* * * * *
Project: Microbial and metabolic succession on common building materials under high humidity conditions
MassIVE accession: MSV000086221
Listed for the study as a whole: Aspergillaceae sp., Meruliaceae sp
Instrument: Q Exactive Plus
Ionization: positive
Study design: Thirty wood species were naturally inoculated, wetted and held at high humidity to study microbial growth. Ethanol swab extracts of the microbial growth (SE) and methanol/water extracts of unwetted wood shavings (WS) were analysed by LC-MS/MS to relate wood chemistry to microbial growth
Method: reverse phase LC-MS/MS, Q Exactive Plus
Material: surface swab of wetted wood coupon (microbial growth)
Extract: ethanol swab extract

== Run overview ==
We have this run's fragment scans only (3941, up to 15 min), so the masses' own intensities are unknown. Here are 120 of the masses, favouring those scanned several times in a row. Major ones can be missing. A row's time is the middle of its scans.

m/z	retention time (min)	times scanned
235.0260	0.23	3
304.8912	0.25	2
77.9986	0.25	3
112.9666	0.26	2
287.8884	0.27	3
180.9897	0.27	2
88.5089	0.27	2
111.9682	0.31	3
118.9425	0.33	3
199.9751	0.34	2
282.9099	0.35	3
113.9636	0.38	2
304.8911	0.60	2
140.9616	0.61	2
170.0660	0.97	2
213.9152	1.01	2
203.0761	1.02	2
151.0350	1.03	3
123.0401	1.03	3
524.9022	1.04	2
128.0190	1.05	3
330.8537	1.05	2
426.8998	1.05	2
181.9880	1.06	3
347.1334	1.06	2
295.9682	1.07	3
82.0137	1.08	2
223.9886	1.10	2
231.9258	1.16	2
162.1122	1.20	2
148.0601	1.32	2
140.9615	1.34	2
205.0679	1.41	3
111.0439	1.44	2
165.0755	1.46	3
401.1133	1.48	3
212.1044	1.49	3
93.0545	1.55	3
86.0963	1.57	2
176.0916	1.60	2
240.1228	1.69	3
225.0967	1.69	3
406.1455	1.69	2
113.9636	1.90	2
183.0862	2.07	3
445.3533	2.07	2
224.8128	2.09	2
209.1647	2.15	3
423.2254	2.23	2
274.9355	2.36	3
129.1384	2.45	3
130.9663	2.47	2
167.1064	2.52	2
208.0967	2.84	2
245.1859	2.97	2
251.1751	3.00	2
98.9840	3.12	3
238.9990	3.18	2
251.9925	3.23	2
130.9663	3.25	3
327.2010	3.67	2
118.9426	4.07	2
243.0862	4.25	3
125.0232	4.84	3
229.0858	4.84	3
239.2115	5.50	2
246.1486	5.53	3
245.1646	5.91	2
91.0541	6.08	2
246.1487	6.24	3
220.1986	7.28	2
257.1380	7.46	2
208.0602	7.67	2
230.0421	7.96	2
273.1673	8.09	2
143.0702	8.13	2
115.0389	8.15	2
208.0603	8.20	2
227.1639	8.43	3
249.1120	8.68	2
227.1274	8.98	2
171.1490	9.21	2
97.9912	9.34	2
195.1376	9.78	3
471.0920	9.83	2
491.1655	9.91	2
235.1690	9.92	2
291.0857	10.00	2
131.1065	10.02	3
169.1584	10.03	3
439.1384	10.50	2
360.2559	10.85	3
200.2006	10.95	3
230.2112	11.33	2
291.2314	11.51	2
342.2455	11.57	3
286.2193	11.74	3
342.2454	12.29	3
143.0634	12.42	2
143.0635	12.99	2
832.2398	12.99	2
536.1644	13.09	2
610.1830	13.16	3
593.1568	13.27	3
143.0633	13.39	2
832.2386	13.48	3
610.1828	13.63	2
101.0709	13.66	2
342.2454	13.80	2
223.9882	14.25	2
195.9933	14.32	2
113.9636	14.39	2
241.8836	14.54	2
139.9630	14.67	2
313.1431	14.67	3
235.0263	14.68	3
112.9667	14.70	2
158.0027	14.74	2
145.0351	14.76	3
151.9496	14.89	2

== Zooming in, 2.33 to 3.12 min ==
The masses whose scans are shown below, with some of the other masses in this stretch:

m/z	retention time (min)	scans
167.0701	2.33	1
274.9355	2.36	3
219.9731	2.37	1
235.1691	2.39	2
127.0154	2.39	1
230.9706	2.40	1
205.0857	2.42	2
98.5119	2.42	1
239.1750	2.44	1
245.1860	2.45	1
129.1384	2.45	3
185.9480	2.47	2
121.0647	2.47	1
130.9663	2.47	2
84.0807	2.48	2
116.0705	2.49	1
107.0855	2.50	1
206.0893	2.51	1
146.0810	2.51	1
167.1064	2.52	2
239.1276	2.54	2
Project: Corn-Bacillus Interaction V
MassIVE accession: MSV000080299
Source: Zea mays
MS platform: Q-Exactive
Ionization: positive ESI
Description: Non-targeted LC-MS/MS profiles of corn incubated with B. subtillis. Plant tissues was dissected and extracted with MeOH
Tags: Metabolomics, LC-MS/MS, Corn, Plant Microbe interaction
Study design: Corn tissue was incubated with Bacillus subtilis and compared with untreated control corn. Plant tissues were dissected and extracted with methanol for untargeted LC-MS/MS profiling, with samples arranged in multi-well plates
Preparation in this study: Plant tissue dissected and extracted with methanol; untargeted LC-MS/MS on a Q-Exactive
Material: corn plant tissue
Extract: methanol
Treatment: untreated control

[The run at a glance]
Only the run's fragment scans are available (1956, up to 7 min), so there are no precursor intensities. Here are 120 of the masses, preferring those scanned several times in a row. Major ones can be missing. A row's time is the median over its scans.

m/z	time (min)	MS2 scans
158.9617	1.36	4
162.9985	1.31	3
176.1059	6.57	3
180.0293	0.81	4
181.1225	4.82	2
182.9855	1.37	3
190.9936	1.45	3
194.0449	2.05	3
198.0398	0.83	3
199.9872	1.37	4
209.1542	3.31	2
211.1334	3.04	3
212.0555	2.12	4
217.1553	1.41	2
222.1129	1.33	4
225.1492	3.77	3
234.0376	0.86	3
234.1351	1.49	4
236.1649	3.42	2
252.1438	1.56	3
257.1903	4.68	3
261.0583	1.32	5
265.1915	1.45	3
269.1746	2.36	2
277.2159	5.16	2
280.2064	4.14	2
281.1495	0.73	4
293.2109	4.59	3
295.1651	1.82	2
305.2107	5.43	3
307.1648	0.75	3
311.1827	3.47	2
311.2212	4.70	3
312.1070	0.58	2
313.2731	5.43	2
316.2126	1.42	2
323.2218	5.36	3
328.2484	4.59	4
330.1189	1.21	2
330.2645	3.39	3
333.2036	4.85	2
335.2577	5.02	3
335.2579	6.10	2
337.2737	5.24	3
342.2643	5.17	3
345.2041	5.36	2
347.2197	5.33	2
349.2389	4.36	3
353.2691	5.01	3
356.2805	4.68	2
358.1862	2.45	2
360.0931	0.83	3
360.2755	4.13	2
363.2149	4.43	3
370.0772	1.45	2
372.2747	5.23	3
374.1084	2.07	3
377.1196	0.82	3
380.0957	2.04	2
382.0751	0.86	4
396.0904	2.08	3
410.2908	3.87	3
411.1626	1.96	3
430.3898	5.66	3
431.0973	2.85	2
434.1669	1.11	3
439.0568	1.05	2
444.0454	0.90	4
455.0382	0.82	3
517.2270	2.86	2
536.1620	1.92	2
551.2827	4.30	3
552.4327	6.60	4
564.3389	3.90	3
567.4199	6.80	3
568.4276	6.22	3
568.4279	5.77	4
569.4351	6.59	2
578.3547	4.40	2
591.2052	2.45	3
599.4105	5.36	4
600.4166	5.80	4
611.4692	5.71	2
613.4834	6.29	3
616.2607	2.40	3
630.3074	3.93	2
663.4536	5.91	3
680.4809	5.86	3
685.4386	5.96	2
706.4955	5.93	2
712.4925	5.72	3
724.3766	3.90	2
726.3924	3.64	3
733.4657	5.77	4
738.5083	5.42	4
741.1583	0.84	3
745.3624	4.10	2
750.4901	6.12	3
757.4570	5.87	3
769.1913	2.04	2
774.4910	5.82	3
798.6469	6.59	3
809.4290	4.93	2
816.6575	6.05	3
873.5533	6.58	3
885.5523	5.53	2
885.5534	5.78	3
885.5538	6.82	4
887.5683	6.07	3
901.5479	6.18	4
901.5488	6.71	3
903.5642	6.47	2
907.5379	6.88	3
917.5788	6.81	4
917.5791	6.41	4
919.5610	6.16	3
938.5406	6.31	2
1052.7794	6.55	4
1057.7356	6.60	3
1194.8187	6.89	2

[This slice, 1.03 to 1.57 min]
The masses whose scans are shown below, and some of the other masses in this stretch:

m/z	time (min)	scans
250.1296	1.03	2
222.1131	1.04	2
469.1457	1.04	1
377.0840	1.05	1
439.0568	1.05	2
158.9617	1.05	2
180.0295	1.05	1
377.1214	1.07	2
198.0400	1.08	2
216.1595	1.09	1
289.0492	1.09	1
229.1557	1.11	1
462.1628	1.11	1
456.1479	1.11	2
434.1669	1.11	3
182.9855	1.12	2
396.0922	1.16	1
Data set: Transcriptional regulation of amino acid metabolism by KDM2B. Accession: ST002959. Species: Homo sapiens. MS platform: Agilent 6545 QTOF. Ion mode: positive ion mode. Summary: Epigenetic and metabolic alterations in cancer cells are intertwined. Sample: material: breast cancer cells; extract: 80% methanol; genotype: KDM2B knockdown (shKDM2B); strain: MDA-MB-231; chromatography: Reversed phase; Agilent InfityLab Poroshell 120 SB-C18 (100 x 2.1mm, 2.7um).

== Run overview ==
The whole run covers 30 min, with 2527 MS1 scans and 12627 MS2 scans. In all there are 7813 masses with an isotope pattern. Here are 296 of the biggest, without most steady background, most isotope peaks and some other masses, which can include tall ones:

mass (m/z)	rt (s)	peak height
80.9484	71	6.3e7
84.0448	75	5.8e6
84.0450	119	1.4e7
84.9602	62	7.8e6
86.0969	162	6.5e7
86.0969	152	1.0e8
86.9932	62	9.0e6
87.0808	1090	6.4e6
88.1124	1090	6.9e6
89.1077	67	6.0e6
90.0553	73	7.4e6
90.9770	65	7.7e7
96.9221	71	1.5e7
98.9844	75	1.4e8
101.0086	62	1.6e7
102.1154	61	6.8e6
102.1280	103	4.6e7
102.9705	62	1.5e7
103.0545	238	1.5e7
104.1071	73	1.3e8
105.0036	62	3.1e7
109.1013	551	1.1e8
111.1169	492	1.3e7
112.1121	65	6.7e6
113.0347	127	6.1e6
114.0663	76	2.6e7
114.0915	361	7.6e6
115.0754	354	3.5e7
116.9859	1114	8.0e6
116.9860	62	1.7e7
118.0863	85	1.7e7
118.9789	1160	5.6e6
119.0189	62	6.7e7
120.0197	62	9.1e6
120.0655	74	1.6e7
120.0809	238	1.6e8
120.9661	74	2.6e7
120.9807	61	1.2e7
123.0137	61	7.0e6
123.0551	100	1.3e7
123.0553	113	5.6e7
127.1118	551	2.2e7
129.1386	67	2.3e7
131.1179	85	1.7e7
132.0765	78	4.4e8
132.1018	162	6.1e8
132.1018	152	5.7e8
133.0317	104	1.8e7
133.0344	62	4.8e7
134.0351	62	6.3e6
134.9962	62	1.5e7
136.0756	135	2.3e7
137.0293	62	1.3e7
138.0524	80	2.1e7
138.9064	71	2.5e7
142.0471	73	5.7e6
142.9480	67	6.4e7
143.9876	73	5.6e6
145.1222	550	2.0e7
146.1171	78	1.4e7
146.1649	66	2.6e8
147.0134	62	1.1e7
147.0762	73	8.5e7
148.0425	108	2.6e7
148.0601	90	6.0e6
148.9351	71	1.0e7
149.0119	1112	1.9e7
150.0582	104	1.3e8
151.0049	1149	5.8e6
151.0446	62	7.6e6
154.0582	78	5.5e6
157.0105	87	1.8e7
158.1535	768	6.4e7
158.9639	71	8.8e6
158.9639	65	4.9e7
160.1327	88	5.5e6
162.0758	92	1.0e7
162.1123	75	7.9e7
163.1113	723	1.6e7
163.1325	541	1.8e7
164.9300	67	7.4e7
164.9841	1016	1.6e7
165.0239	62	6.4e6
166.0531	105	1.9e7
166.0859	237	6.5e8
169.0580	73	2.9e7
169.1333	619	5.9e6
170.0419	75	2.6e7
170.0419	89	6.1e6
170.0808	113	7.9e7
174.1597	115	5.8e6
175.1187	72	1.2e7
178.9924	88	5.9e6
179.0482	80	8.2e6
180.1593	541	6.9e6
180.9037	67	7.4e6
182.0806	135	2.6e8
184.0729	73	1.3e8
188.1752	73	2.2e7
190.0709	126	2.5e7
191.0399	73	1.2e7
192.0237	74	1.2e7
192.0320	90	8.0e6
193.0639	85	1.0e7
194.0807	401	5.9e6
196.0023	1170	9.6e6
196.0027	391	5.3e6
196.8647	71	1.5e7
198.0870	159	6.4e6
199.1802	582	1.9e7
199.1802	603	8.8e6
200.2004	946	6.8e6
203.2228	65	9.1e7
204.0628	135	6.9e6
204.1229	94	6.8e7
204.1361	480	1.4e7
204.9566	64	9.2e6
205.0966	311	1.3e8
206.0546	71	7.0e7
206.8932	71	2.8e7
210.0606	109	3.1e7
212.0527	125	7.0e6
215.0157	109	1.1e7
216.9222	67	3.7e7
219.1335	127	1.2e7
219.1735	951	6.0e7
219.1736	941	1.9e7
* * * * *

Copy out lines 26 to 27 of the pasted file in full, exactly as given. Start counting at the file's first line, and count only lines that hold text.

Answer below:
140.9616	0.61	2
170.0660	0.97	2